So, this Halloween just gone I thought enough was enough and I did something completely different.

I took the big bowl I’d bought years ago, turned it upside down and put it at the bottom of the drive. On top I placed a sign.

It read: No trick or treaters thank you. PS: Bowl below is free to a good home.

Kevin Page is a teller of tall tales with a firm belief too much serious news gives you frown lines. Feel free to share stories to .

State of the roads

Re the article in the Northern Advocate (October 28) by Angela Woods. It’s time all road users (except electric car owners who don’t pay any road charges) complained to NZ Transport and there local MPs about the state of the roads, we as drivers should not have to put up with the state our roads are in. NZ Transport has recently taken on a whole lot more staff for what I don’t know, but they can take your call or email, the more pressure we put on these people the sooner they get the message that we are fed up with what we have at the moment.

The amount of money the Government receives from the tax on fuels at the pump and road users charges is scandalous, but we get nothing in return.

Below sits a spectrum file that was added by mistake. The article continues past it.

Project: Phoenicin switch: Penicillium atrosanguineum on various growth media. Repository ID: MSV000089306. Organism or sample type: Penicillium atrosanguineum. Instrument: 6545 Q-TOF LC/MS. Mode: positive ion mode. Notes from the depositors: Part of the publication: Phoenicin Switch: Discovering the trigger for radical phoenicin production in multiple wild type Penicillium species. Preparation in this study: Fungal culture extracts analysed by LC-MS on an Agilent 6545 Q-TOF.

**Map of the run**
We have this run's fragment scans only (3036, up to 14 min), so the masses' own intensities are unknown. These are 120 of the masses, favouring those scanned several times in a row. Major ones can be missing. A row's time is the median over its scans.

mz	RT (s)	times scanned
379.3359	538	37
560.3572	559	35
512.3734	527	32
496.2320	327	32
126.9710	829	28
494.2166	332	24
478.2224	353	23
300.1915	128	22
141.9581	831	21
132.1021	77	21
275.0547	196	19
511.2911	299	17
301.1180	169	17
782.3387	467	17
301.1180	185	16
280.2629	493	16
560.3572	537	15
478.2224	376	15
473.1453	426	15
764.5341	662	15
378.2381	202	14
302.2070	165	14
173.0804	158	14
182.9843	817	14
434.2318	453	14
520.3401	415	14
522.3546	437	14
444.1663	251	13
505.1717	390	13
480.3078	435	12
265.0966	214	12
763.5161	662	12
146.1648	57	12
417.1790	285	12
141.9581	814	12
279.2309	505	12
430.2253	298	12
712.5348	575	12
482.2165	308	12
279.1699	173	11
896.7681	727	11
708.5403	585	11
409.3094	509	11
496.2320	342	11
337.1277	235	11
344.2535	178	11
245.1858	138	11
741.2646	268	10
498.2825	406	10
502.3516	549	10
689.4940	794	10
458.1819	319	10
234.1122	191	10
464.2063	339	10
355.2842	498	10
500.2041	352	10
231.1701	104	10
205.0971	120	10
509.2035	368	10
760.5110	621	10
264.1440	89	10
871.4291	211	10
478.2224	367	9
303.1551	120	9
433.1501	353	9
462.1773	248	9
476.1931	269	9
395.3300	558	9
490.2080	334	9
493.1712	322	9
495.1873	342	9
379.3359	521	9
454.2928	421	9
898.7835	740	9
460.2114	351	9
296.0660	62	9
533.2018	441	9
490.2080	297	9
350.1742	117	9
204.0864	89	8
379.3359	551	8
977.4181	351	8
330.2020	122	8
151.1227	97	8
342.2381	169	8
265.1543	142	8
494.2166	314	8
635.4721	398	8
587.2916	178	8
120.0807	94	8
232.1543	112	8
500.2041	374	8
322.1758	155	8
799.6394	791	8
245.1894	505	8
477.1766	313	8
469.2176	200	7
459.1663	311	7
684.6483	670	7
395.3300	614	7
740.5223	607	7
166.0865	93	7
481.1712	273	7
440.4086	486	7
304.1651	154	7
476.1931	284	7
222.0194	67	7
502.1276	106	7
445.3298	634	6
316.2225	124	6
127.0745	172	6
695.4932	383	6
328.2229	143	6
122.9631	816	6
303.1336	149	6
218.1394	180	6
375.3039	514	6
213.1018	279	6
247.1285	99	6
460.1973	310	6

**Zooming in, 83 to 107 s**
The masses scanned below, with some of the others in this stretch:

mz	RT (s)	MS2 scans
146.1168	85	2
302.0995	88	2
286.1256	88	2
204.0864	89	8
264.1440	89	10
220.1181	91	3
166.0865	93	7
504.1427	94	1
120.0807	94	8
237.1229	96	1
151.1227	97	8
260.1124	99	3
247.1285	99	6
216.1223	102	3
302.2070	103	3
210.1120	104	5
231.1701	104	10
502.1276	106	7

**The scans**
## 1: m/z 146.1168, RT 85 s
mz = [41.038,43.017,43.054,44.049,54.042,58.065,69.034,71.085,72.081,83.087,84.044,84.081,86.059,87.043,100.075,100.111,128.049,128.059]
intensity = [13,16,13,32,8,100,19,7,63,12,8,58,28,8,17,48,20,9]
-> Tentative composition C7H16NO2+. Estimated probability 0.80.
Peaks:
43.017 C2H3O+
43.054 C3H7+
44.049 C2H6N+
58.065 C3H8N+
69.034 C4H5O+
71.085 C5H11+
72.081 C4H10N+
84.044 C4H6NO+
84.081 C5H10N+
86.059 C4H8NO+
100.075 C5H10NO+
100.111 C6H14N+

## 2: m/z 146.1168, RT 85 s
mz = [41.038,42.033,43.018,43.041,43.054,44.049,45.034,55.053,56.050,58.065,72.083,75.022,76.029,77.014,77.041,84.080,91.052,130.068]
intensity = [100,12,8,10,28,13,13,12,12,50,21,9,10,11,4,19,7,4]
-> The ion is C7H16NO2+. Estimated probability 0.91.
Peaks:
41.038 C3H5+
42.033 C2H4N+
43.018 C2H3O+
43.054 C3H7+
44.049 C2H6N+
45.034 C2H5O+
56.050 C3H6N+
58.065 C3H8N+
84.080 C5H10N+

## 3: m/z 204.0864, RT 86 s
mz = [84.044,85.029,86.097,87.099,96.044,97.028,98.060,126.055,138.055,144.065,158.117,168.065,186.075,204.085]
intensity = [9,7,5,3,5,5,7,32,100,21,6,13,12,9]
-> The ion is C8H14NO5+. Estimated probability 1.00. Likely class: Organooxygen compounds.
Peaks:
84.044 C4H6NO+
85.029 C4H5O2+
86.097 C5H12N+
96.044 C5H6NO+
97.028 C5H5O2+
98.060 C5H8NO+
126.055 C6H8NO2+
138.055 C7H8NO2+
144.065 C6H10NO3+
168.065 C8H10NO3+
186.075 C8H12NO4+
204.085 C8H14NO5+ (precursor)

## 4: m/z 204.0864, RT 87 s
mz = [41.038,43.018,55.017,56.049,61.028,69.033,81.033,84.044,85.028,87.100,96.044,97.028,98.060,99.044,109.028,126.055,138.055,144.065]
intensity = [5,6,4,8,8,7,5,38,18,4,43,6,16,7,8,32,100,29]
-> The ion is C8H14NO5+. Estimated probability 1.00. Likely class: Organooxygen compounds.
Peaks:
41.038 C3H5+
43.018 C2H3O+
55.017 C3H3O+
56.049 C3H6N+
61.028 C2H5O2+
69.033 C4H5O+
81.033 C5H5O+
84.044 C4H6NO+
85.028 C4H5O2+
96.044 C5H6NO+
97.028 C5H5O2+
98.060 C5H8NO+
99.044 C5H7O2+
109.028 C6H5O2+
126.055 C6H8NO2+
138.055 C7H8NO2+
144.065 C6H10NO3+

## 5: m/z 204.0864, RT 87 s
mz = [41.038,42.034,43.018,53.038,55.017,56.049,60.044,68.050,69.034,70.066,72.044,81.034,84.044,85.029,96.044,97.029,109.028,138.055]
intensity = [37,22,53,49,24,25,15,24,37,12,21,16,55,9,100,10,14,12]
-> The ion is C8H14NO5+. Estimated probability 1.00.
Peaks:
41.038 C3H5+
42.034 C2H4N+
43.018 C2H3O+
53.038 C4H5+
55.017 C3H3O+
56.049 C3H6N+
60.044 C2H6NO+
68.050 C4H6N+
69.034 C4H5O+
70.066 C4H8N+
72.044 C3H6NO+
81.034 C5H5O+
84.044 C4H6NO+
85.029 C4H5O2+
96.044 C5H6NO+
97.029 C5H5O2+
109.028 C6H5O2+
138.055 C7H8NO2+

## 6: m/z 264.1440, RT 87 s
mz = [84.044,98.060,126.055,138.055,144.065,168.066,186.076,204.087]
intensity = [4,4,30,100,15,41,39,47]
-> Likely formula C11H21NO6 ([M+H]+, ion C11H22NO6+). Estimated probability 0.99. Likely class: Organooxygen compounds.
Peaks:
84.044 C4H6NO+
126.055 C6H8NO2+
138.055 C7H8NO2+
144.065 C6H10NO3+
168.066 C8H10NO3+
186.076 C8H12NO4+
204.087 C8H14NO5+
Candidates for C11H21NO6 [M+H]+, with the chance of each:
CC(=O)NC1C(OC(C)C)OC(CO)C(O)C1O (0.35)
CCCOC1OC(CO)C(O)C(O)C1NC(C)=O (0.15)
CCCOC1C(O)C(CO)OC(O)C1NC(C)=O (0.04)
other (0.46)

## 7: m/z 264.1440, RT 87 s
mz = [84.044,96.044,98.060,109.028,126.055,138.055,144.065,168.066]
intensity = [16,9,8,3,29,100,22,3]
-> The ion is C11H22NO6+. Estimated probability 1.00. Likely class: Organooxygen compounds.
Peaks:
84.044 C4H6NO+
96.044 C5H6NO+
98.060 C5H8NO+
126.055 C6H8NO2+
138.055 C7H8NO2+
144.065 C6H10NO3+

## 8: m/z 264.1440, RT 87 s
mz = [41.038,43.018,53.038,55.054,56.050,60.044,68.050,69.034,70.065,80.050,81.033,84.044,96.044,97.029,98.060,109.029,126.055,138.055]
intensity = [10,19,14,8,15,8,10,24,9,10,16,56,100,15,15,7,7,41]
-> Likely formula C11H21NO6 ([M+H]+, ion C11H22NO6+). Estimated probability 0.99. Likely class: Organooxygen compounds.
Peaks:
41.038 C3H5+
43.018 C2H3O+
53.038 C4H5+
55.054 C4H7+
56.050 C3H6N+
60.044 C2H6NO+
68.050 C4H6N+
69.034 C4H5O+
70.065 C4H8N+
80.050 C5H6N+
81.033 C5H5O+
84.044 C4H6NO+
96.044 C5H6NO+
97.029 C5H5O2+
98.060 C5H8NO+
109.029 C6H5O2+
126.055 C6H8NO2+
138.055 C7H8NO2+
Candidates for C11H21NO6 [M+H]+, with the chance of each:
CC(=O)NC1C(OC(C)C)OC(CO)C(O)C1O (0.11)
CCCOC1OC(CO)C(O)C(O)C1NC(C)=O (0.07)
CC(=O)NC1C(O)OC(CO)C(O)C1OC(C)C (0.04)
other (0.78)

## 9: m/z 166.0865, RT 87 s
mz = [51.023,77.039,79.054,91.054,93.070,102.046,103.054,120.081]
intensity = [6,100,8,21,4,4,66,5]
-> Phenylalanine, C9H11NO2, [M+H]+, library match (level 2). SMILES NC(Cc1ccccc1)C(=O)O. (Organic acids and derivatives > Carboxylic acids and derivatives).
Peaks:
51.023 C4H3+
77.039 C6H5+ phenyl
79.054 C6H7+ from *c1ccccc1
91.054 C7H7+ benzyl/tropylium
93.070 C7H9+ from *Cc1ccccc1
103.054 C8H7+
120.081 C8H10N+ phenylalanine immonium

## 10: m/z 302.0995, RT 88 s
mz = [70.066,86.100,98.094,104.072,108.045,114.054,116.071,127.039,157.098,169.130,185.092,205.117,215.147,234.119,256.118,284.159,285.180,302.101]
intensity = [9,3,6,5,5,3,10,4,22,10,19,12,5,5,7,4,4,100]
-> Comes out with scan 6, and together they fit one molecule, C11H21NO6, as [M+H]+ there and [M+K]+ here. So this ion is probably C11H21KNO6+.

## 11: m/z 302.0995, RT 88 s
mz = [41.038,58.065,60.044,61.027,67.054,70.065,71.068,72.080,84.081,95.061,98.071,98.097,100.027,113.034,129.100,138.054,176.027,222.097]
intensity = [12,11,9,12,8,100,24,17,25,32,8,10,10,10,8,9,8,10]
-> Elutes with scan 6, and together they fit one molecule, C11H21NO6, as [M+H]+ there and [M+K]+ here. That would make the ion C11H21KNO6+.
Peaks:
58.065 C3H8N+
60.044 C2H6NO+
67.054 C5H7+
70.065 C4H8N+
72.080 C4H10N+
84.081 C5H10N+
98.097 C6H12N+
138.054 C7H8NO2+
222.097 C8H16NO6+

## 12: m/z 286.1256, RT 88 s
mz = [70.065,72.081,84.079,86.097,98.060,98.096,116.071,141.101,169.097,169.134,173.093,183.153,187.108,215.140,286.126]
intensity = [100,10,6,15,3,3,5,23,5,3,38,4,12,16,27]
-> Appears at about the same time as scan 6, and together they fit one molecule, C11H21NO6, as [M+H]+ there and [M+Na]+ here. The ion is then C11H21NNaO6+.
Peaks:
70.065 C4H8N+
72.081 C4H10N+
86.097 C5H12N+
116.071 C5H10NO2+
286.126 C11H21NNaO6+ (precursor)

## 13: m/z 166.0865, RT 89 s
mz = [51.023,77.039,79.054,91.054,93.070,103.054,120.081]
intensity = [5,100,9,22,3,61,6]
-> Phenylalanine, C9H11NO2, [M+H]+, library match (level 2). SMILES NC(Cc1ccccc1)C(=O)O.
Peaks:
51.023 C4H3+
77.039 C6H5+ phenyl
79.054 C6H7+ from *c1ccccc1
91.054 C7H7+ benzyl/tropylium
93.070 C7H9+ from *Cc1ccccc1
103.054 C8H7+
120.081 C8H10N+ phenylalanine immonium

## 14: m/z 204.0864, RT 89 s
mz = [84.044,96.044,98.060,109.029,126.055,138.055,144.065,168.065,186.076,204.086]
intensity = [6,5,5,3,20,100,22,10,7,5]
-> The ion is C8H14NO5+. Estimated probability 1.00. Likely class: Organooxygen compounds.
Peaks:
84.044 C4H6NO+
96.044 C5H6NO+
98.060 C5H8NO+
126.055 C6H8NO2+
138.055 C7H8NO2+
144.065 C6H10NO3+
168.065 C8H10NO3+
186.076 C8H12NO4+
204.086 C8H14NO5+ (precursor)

You just have to look at the Brynderwyn­s. It has recently had two slips underminin­g the road that have been repaired until the next time. The new road of the Brynderwyn­s heading north is breaking up already. It’s no good blaming the truck drivers or buses or cars as the road is just not fit for purpose. Cheap repairs are constantly needing patch-ups, and the sticks that divide the centre lane heading into Whangā rei was a total waste of our money as taxpayers.

What is the point of having a four lane highway that ends at

Warkworth, all it does is shift the bottle neck a bit further north. I wish the Government, whoever it is, just gets the job done.

Apparently when Labour came into power the money was already set aside for the four lane highway, so what happened to our money? New Zealanders are fairly patient people, until we are taken for fools who will just put up with it.

S J Kirton Maungatū roto

 ?? Photo / NZME ?? The trick-or-treaters seemed to get older and less polite as the years went on.
Photo / NZME The trick-or-treaters seemed to get older and less polite as the years went on.
 ?? ?? Some of Kerikeri Rd is being rebuilt. A letter writer takes issue with calls for compensati­on to be paid to drivers and businesses inconvenie­nced by the repairs.
Some of Kerikeri Rd is being rebuilt. A letter writer takes issue with calls for compensati­on to be paid to drivers and businesses inconvenie­nced by the repairs.